It might not come as a surprise to you, and you might even fall into this group, but one out of every five people who are near retirement age have zero money put away for their retirement. That means that 20% of Americans who are about to retire might not be able to do so because they simply can’t afford to do it.

The financial growth that comes from starting early and saving a little bit at a time has been missed out on by one-fifth of the people out there who would much rather be doing what they want to do than doing what they have to do to get by.

Since the end of World War II, the American worker has been investing in wealth management plans that have made retirement something to look forward to. Before that time, people worked until they couldn’t anymore and hoped that they had some family to take care of them. Now, the options are there for all working Americans to set aside a little bit of money to build a nice nest egg for their futures.

The most recent numbers provided by the United States Department of Labor show that there are presently 638,390 defined contribution retirement plans in the United States alone. The type of financial growth that is possible over the long haul is quite encouraging to many who invest wisely. Even in a volatile market, generous yields can still be possible.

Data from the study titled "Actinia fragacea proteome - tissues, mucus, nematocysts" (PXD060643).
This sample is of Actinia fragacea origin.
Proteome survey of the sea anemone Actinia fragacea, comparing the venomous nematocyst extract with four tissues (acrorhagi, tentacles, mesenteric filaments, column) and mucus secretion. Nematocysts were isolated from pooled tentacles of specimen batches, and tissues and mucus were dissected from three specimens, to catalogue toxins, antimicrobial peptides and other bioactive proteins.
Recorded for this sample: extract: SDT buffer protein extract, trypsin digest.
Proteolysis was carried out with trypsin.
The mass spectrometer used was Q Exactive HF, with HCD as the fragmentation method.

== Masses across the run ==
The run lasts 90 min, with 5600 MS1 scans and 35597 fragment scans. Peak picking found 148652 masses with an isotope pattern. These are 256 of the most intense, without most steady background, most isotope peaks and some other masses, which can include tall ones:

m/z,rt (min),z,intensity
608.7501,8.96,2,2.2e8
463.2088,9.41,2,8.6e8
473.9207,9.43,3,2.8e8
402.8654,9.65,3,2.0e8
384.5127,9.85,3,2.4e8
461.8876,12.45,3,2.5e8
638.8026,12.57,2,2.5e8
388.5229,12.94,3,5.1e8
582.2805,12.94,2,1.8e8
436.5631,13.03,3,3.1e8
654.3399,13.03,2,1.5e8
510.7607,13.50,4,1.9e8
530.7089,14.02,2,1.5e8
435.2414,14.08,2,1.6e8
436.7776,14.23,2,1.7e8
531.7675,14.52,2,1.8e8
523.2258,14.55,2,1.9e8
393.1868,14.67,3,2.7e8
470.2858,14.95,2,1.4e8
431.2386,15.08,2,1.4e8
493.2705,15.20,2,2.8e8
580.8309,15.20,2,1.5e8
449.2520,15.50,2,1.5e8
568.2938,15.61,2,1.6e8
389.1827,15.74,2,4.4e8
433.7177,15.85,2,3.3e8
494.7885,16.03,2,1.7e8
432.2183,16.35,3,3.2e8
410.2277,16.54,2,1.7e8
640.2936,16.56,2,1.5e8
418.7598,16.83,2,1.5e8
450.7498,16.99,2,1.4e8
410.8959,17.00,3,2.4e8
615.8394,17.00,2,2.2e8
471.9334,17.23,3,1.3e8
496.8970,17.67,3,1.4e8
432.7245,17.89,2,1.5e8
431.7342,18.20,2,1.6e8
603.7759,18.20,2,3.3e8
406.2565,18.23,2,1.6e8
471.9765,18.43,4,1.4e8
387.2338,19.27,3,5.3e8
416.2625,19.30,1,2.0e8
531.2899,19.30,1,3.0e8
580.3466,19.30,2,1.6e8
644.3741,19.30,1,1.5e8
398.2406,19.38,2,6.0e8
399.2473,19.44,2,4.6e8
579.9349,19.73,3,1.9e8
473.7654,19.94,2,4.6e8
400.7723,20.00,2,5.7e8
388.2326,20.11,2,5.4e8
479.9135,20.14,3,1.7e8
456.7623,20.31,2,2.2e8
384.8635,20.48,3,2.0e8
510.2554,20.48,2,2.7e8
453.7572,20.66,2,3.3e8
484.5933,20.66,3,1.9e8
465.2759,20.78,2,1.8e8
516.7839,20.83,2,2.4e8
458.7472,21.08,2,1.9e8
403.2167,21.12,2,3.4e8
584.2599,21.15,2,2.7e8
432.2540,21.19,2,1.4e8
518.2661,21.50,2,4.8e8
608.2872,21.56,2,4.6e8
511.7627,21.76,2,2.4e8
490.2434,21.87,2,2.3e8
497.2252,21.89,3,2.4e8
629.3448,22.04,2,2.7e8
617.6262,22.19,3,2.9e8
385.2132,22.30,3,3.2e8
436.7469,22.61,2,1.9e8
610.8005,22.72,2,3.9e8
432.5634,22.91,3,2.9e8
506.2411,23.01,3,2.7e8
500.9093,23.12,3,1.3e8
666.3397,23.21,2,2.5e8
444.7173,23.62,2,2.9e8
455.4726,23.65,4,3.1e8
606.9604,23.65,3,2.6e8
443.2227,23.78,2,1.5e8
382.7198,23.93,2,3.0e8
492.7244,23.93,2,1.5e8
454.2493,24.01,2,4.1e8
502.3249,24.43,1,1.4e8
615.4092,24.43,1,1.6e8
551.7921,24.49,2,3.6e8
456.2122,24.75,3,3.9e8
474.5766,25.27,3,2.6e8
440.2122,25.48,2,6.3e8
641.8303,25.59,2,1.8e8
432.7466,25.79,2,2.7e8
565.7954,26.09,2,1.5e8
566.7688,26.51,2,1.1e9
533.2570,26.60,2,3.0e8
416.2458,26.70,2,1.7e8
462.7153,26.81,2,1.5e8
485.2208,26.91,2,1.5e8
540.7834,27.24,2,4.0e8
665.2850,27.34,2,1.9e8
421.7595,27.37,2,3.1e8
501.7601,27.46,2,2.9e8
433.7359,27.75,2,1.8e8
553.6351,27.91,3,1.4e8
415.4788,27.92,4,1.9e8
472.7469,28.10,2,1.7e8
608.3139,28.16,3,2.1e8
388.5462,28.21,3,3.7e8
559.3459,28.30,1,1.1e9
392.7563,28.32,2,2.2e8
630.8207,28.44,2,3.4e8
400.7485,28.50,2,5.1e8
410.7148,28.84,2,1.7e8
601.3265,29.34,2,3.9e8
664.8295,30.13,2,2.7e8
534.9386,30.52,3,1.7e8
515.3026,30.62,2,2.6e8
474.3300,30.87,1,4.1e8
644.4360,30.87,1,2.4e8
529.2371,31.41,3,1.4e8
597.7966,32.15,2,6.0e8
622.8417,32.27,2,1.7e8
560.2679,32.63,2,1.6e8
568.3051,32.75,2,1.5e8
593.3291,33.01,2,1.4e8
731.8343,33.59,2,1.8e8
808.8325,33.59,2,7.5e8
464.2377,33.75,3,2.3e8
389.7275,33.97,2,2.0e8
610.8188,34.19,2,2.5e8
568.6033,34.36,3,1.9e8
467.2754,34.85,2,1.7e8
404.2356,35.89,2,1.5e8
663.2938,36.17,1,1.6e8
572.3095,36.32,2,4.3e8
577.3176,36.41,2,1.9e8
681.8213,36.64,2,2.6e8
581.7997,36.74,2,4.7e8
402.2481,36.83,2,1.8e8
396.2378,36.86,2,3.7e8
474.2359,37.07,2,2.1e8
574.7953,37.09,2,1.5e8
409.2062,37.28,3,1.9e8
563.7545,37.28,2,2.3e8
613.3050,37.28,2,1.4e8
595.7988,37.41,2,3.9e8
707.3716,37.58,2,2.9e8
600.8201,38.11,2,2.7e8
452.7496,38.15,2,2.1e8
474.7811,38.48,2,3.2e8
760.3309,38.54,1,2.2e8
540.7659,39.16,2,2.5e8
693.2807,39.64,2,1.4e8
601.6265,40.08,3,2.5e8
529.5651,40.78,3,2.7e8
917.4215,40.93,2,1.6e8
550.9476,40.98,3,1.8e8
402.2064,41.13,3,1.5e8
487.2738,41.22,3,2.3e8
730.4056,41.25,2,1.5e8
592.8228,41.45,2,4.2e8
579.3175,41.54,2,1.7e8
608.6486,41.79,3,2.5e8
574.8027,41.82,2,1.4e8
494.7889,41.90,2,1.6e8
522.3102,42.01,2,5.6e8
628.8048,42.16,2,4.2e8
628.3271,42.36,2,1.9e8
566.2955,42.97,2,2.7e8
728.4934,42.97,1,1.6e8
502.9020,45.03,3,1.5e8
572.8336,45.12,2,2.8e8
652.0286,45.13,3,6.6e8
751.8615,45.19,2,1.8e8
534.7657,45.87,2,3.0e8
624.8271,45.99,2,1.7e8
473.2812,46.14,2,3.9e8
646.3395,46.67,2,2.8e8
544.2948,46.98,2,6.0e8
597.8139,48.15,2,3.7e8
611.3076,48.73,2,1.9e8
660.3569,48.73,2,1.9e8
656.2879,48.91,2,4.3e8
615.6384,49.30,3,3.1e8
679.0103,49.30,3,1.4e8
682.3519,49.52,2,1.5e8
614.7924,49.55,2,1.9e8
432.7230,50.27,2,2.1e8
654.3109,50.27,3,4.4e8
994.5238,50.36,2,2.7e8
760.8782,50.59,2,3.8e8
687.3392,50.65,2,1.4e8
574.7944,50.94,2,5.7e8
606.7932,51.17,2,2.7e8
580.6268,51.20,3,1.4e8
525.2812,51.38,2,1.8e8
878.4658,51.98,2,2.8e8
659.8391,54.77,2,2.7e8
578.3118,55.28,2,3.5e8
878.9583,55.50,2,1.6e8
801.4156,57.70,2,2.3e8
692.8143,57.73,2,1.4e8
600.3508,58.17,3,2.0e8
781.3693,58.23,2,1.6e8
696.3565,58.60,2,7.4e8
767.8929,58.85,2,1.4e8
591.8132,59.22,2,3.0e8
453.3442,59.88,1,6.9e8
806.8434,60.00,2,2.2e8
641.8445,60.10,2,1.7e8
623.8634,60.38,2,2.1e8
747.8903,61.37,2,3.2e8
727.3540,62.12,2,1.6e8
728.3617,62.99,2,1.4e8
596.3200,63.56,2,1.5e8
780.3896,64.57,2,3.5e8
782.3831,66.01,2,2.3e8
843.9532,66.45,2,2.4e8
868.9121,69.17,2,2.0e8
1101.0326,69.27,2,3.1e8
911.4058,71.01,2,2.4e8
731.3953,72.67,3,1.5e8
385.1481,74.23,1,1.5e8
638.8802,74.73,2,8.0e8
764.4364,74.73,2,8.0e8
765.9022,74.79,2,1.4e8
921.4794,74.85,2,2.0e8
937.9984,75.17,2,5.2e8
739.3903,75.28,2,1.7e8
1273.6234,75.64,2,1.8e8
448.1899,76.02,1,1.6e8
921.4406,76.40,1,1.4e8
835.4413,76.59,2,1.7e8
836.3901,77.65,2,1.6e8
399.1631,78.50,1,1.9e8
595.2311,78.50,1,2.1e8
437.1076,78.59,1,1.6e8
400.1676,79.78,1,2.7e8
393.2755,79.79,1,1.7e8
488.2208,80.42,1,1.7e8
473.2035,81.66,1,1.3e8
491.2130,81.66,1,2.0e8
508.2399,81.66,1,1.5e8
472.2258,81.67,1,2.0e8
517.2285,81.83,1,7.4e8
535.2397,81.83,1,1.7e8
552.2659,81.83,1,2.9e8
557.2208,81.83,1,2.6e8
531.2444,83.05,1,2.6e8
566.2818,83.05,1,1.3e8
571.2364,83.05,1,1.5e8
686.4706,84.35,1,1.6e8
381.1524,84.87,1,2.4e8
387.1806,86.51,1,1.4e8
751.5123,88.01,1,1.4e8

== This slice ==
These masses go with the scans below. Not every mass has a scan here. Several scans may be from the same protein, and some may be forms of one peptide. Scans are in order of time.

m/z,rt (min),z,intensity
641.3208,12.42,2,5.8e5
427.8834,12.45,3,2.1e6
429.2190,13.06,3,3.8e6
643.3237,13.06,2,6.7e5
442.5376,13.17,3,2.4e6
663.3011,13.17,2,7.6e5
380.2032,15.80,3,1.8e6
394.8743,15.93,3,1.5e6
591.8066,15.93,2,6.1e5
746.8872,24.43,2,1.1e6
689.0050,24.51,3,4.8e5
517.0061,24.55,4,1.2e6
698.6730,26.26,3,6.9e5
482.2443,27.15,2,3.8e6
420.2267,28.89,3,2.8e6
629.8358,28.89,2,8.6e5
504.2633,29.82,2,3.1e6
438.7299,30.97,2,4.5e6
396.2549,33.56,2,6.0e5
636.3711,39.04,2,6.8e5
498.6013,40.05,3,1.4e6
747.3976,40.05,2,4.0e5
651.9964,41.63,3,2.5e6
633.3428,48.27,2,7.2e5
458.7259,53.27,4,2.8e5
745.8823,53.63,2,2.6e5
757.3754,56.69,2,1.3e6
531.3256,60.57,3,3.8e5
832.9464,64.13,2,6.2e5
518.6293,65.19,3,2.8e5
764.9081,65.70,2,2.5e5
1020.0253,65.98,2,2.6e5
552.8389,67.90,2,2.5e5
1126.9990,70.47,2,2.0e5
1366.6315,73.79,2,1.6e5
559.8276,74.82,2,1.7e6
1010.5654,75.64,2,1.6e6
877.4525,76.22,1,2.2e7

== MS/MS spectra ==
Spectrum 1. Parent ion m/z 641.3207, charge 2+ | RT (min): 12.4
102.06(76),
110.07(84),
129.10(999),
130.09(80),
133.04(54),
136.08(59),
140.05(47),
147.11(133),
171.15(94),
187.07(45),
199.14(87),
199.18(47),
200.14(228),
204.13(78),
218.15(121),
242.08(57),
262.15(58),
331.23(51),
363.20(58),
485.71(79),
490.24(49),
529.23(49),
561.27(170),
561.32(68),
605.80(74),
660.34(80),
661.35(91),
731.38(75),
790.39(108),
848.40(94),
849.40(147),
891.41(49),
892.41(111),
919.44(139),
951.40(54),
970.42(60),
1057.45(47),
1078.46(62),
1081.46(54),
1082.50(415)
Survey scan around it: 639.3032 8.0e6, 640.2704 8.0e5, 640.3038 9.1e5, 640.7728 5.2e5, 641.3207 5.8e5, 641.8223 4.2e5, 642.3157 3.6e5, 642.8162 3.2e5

Every day, 8,000 Americans turn 65 years of age, and every day a growing number of these Americans are considering pushing back their retirement. In fact, 18% of Americans who make over $1,000,000 per year are thinking about not retiring at all. Their longer life expectancy along with their current lifestyle might not be able to be sustained with the money from their retirement accounts. Continuing to work might be the only way to assure financial stability if not financial growth. But for most American workers, turning 65 is the plateau they have decided to reach and when they do, retirement is the way they want to go.

A recent survey that polled Americans between the ages of 18 to 29 found that only 59% of this demographic ever even thought about retirement. This is not good news for them and hopefully, they will get the message that they need to start planning or they will end up seeing retirement in their near view with nothing saved.

Financial planning does not have to be as painful as many make it out to be. Very often, savings can be deducted from paychecks before it’s even missing. If a 25-year-old did that at her job every week for the next 40 years, the wealth she would accumulate would be quite substantial.

When it comes to government workers here in the United States, 80% of them have access to some kind of employee-sponsored retirement plans and, fortunately for them, 80% of these employees take advantage of the opportunity for financial growth.